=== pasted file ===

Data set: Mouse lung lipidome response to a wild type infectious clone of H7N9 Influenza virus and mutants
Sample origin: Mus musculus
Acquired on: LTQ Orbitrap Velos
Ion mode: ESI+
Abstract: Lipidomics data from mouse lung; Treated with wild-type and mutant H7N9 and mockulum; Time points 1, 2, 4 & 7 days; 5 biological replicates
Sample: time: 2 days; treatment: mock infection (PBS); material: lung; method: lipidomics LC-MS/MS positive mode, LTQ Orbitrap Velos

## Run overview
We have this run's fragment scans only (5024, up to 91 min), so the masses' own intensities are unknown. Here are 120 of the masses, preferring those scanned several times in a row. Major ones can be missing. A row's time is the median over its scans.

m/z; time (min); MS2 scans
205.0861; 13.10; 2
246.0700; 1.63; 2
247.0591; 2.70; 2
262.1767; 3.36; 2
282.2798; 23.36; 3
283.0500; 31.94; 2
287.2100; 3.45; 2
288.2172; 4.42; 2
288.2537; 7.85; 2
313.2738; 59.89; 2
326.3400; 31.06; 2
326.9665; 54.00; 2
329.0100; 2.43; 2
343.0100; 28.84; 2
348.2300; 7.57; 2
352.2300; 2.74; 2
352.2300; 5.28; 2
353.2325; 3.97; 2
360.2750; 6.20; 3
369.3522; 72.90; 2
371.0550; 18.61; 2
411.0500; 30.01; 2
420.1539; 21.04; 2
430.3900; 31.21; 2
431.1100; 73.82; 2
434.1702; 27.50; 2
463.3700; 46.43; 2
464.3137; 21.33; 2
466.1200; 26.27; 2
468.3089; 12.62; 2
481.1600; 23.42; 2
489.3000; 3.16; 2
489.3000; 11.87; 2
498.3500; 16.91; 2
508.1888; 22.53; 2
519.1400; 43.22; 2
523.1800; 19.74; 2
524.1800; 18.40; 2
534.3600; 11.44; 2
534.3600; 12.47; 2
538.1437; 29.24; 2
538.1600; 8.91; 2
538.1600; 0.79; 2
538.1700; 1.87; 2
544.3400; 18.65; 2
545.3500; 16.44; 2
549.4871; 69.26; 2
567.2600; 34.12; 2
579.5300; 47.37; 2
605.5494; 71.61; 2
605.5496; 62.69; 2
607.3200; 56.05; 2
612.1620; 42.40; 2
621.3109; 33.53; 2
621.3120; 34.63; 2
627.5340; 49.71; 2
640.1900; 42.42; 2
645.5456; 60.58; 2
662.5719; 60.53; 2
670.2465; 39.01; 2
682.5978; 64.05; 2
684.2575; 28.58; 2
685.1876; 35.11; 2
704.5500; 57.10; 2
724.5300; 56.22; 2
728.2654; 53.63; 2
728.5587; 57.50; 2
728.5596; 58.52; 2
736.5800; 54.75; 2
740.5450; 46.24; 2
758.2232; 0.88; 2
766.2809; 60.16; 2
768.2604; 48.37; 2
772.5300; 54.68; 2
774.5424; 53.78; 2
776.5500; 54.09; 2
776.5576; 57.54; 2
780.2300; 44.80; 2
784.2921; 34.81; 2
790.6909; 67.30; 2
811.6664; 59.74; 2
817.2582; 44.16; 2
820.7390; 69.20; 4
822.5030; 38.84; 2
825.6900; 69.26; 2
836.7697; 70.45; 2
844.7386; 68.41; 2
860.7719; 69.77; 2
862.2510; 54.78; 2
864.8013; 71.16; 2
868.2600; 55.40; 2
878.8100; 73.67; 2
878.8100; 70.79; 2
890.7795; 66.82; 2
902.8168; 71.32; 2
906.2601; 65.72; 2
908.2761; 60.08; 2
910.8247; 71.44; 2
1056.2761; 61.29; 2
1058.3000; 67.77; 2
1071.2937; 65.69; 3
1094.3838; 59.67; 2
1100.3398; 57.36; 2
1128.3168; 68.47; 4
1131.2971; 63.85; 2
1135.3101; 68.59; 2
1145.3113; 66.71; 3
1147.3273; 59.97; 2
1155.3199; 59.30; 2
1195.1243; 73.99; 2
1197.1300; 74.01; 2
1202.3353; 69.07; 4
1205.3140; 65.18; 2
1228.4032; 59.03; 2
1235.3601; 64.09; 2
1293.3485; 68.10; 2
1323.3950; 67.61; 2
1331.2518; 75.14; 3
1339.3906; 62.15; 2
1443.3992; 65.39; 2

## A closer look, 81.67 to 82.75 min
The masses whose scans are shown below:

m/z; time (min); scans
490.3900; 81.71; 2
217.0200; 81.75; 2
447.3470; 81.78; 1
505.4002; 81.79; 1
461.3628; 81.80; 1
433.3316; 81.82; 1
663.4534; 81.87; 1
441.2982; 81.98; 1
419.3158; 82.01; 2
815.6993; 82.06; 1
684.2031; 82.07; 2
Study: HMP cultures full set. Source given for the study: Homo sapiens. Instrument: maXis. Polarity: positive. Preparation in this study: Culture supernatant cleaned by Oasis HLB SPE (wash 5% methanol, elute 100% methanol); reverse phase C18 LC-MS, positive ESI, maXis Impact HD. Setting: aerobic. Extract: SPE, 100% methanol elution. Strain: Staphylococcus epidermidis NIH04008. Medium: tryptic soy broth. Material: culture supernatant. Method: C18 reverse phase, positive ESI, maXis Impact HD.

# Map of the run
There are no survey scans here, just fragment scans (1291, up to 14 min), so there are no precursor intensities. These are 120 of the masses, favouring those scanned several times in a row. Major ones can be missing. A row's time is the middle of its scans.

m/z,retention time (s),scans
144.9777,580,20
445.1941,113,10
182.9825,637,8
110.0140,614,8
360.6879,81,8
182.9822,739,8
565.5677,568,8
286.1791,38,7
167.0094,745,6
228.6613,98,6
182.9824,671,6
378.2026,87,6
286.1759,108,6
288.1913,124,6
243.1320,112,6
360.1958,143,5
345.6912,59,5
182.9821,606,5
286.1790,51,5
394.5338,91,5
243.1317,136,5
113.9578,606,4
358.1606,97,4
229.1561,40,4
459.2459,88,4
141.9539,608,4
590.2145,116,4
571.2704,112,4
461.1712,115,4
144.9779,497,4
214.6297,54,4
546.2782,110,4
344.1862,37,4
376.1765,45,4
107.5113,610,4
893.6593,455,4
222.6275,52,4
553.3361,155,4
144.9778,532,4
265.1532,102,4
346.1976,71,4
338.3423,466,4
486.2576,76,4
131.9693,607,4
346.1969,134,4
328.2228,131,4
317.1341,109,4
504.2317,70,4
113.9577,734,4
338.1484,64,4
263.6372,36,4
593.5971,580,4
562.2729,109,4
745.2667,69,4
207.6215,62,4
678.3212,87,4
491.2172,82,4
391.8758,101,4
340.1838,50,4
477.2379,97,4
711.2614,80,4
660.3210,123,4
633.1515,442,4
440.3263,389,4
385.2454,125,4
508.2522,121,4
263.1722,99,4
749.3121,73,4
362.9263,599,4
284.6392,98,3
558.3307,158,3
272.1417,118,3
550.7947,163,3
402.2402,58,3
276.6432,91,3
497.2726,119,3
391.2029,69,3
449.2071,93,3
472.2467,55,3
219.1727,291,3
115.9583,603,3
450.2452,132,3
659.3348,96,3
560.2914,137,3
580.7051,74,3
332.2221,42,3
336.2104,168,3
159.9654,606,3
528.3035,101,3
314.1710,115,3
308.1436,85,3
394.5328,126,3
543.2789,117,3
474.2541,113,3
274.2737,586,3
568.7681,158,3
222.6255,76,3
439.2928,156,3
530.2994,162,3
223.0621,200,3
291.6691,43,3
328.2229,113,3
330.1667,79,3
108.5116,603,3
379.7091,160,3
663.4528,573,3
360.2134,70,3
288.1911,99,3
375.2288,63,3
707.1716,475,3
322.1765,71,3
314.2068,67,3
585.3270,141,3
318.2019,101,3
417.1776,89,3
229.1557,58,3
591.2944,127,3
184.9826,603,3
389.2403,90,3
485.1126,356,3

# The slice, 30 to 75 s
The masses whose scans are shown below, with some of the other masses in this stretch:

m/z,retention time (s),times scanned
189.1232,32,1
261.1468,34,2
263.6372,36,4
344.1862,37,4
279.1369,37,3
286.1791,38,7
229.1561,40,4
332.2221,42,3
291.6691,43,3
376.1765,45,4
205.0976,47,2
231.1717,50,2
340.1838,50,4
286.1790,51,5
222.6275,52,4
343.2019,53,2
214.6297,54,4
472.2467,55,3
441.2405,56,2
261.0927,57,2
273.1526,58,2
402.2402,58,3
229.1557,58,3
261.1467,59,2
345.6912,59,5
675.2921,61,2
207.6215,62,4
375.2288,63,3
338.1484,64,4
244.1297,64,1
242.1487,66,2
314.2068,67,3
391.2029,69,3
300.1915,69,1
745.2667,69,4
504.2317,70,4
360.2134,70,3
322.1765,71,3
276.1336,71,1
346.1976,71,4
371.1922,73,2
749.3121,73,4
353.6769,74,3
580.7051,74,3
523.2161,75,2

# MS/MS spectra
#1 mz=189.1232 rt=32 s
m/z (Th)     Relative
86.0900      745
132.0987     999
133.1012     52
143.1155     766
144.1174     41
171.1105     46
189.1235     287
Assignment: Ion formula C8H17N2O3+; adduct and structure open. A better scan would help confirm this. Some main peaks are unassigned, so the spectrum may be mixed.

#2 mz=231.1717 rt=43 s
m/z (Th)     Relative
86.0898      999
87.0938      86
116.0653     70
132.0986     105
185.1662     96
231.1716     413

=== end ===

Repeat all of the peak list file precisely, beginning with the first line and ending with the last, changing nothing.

Data set: Mouse lung lipidome response to a wild type infectious clone of H7N9 Influenza virus and mutants
Sample origin: Mus musculus
Acquired on: LTQ Orbitrap Velos
Ion mode: ESI+
Abstract: Lipidomics data from mouse lung; Treated with wild-type and mutant H7N9 and mockulum; Time points 1, 2, 4 & 7 days; 5 biological replicates
Sample: time: 2 days; treatment: mock infection (PBS); material: lung; method: lipidomics LC-MS/MS positive mode, LTQ Orbitrap Velos

## Run overview
We have this run's fragment scans only (5024, up to 91 min), so the masses' own intensities are unknown. Here are 120 of the masses, preferring those scanned several times in a row. Major ones can be missing. A row's time is the median over its scans.

m/z; time (min); MS2 scans
205.0861; 13.10; 2
246.0700; 1.63; 2
247.0591; 2.70; 2
262.1767; 3.36; 2
282.2798; 23.36; 3
283.0500; 31.94; 2
287.2100; 3.45; 2
288.2172; 4.42; 2
288.2537; 7.85; 2
313.2738; 59.89; 2
326.3400; 31.06; 2
326.9665; 54.00; 2
329.0100; 2.43; 2
343.0100; 28.84; 2
348.2300; 7.57; 2
352.2300; 2.74; 2
352.2300; 5.28; 2
353.2325; 3.97; 2
360.2750; 6.20; 3
369.3522; 72.90; 2
371.0550; 18.61; 2
411.0500; 30.01; 2
420.1539; 21.04; 2
430.3900; 31.21; 2
431.1100; 73.82; 2
434.1702; 27.50; 2
463.3700; 46.43; 2
464.3137; 21.33; 2
466.1200; 26.27; 2
468.3089; 12.62; 2
481.1600; 23.42; 2
489.3000; 3.16; 2
489.3000; 11.87; 2
498.3500; 16.91; 2
508.1888; 22.53; 2
519.1400; 43.22; 2
523.1800; 19.74; 2
524.1800; 18.40; 2
534.3600; 11.44; 2
534.3600; 12.47; 2
538.1437; 29.24; 2
538.1600; 8.91; 2
538.1600; 0.79; 2
538.1700; 1.87; 2
544.3400; 18.65; 2
545.3500; 16.44; 2
549.4871; 69.26; 2
567.2600; 34.12; 2
579.5300; 47.37; 2
605.5494; 71.61; 2
605.5496; 62.69; 2
607.3200; 56.05; 2
612.1620; 42.40; 2
621.3109; 33.53; 2
621.3120; 34.63; 2
627.5340; 49.71; 2
640.1900; 42.42; 2
645.5456; 60.58; 2
662.5719; 60.53; 2
670.2465; 39.01; 2
682.5978; 64.05; 2
684.2575; 28.58; 2
685.1876; 35.11; 2
704.5500; 57.10; 2
724.5300; 56.22; 2
728.2654; 53.63; 2
728.5587; 57.50; 2
728.5596; 58.52; 2
736.5800; 54.75; 2
740.5450; 46.24; 2
758.2232; 0.88; 2
766.2809; 60.16; 2
768.2604; 48.37; 2
772.5300; 54.68; 2
774.5424; 53.78; 2
776.5500; 54.09; 2
776.5576; 57.54; 2
780.2300; 44.80; 2
784.2921; 34.81; 2
790.6909; 67.30; 2
811.6664; 59.74; 2
817.2582; 44.16; 2
820.7390; 69.20; 4
822.5030; 38.84; 2
825.6900; 69.26; 2
836.7697; 70.45; 2
844.7386; 68.41; 2
860.7719; 69.77; 2
862.2510; 54.78; 2
864.8013; 71.16; 2
868.2600; 55.40; 2
878.8100; 73.67; 2
878.8100; 70.79; 2
890.7795; 66.82; 2
902.8168; 71.32; 2
906.2601; 65.72; 2
908.2761; 60.08; 2
910.8247; 71.44; 2
1056.2761; 61.29; 2
1058.3000; 67.77; 2
1071.2937; 65.69; 3
1094.3838; 59.67; 2
1100.3398; 57.36; 2
1128.3168; 68.47; 4
1131.2971; 63.85; 2
1135.3101; 68.59; 2
1145.3113; 66.71; 3
1147.3273; 59.97; 2
1155.3199; 59.30; 2
1195.1243; 73.99; 2
1197.1300; 74.01; 2
1202.3353; 69.07; 4
1205.3140; 65.18; 2
1228.4032; 59.03; 2
1235.3601; 64.09; 2
1293.3485; 68.10; 2
1323.3950; 67.61; 2
1331.2518; 75.14; 3
1339.3906; 62.15; 2
1443.3992; 65.39; 2

## A closer look, 81.67 to 82.75 min
The masses whose scans are shown below:

m/z; time (min); scans
490.3900; 81.71; 2
217.0200; 81.75; 2
447.3470; 81.78; 1
505.4002; 81.79; 1
461.3628; 81.80; 1
433.3316; 81.82; 1
663.4534; 81.87; 1
441.2982; 81.98; 1
419.3158; 82.01; 2
815.6993; 82.06; 1
684.2031; 82.07; 2
Study: HMP cultures full set. Source given for the study: Homo sapiens. Instrument: maXis. Polarity: positive. Preparation in this study: Culture supernatant cleaned by Oasis HLB SPE (wash 5% methanol, elute 100% methanol); reverse phase C18 LC-MS, positive ESI, maXis Impact HD. Setting: aerobic. Extract: SPE, 100% methanol elution. Strain: Staphylococcus epidermidis NIH04008. Medium: tryptic soy broth. Material: culture supernatant. Method: C18 reverse phase, positive ESI, maXis Impact HD.

# Map of the run
There are no survey scans here, just fragment scans (1291, up to 14 min), so there are no precursor intensities. These are 120 of the masses, favouring those scanned several times in a row. Major ones can be missing. A row's time is the middle of its scans.

m/z,retention time (s),scans
144.9777,580,20
445.1941,113,10
182.9825,637,8
110.0140,614,8
360.6879,81,8
182.9822,739,8
565.5677,568,8
286.1791,38,7
167.0094,745,6
228.6613,98,6
182.9824,671,6
378.2026,87,6
286.1759,108,6
288.1913,124,6
243.1320,112,6
360.1958,143,5
345.6912,59,5
182.9821,606,5
286.1790,51,5
394.5338,91,5
243.1317,136,5
113.9578,606,4
358.1606,97,4
229.1561,40,4
459.2459,88,4
141.9539,608,4
590.2145,116,4
571.2704,112,4
461.1712,115,4
144.9779,497,4
214.6297,54,4
546.2782,110,4
344.1862,37,4
376.1765,45,4
107.5113,610,4
893.6593,455,4
222.6275,52,4
553.3361,155,4
144.9778,532,4
265.1532,102,4
346.1976,71,4
338.3423,466,4
486.2576,76,4
131.9693,607,4
346.1969,134,4
328.2228,131,4
317.1341,109,4
504.2317,70,4
113.9577,734,4
338.1484,64,4
263.6372,36,4
593.5971,580,4
562.2729,109,4
745.2667,69,4
207.6215,62,4
678.3212,87,4
491.2172,82,4
391.8758,101,4
340.1838,50,4
477.2379,97,4
711.2614,80,4
660.3210,123,4
633.1515,442,4
440.3263,389,4
385.2454,125,4
508.2522,121,4
263.1722,99,4
749.3121,73,4
362.9263,599,4
284.6392,98,3
558.3307,158,3
272.1417,118,3
550.7947,163,3
402.2402,58,3
276.6432,91,3
497.2726,119,3
391.2029,69,3
449.2071,93,3
472.2467,55,3
219.1727,291,3
115.9583,603,3
450.2452,132,3
659.3348,96,3
560.2914,137,3
580.7051,74,3
332.2221,42,3
336.2104,168,3
159.9654,606,3
528.3035,101,3
314.1710,115,3
308.1436,85,3
394.5328,126,3
543.2789,117,3
474.2541,113,3
274.2737,586,3
568.7681,158,3
222.6255,76,3
439.2928,156,3
530.2994,162,3
223.0621,200,3
291.6691,43,3
328.2229,113,3
330.1667,79,3
108.5116,603,3
379.7091,160,3
663.4528,573,3
360.2134,70,3
288.1911,99,3
375.2288,63,3
707.1716,475,3
322.1765,71,3
314.2068,67,3
585.3270,141,3
318.2019,101,3
417.1776,89,3
229.1557,58,3
591.2944,127,3
184.9826,603,3
389.2403,90,3
485.1126,356,3

# The slice, 30 to 75 s
The masses whose scans are shown below, with some of the other masses in this stretch:

m/z,retention time (s),times scanned
189.1232,32,1
261.1468,34,2
263.6372,36,4
344.1862,37,4
279.1369,37,3
286.1791,38,7
229.1561,40,4
332.2221,42,3
291.6691,43,3
376.1765,45,4
205.0976,47,2
231.1717,50,2
340.1838,50,4
286.1790,51,5
222.6275,52,4
343.2019,53,2
214.6297,54,4
472.2467,55,3
441.2405,56,2
261.0927,57,2
273.1526,58,2
402.2402,58,3
229.1557,58,3
261.1467,59,2
345.6912,59,5
675.2921,61,2
207.6215,62,4
375.2288,63,3
338.1484,64,4
244.1297,64,1
242.1487,66,2
314.2068,67,3
391.2029,69,3
300.1915,69,1
745.2667,69,4
504.2317,70,4
360.2134,70,3
322.1765,71,3
276.1336,71,1
346.1976,71,4
371.1922,73,2
749.3121,73,4
353.6769,74,3
580.7051,74,3
523.2161,75,2

# MS/MS spectra
#1 mz=189.1232 rt=32 s
m/z (Th)     Relative
86.0900      745
132.0987     999
133.1012     52
143.1155     766
144.1174     41
171.1105     46
189.1235     287
Assignment: Ion formula C8H17N2O3+; adduct and structure open. A better scan would help confirm this. Some main peaks are unassigned, so the spectrum may be mixed.

#2 mz=231.1717 rt=43 s
m/z (Th)     Relative
86.0898      999
87.0938      86
116.0653     70
132.0986     105
185.1662     96
231.1716     413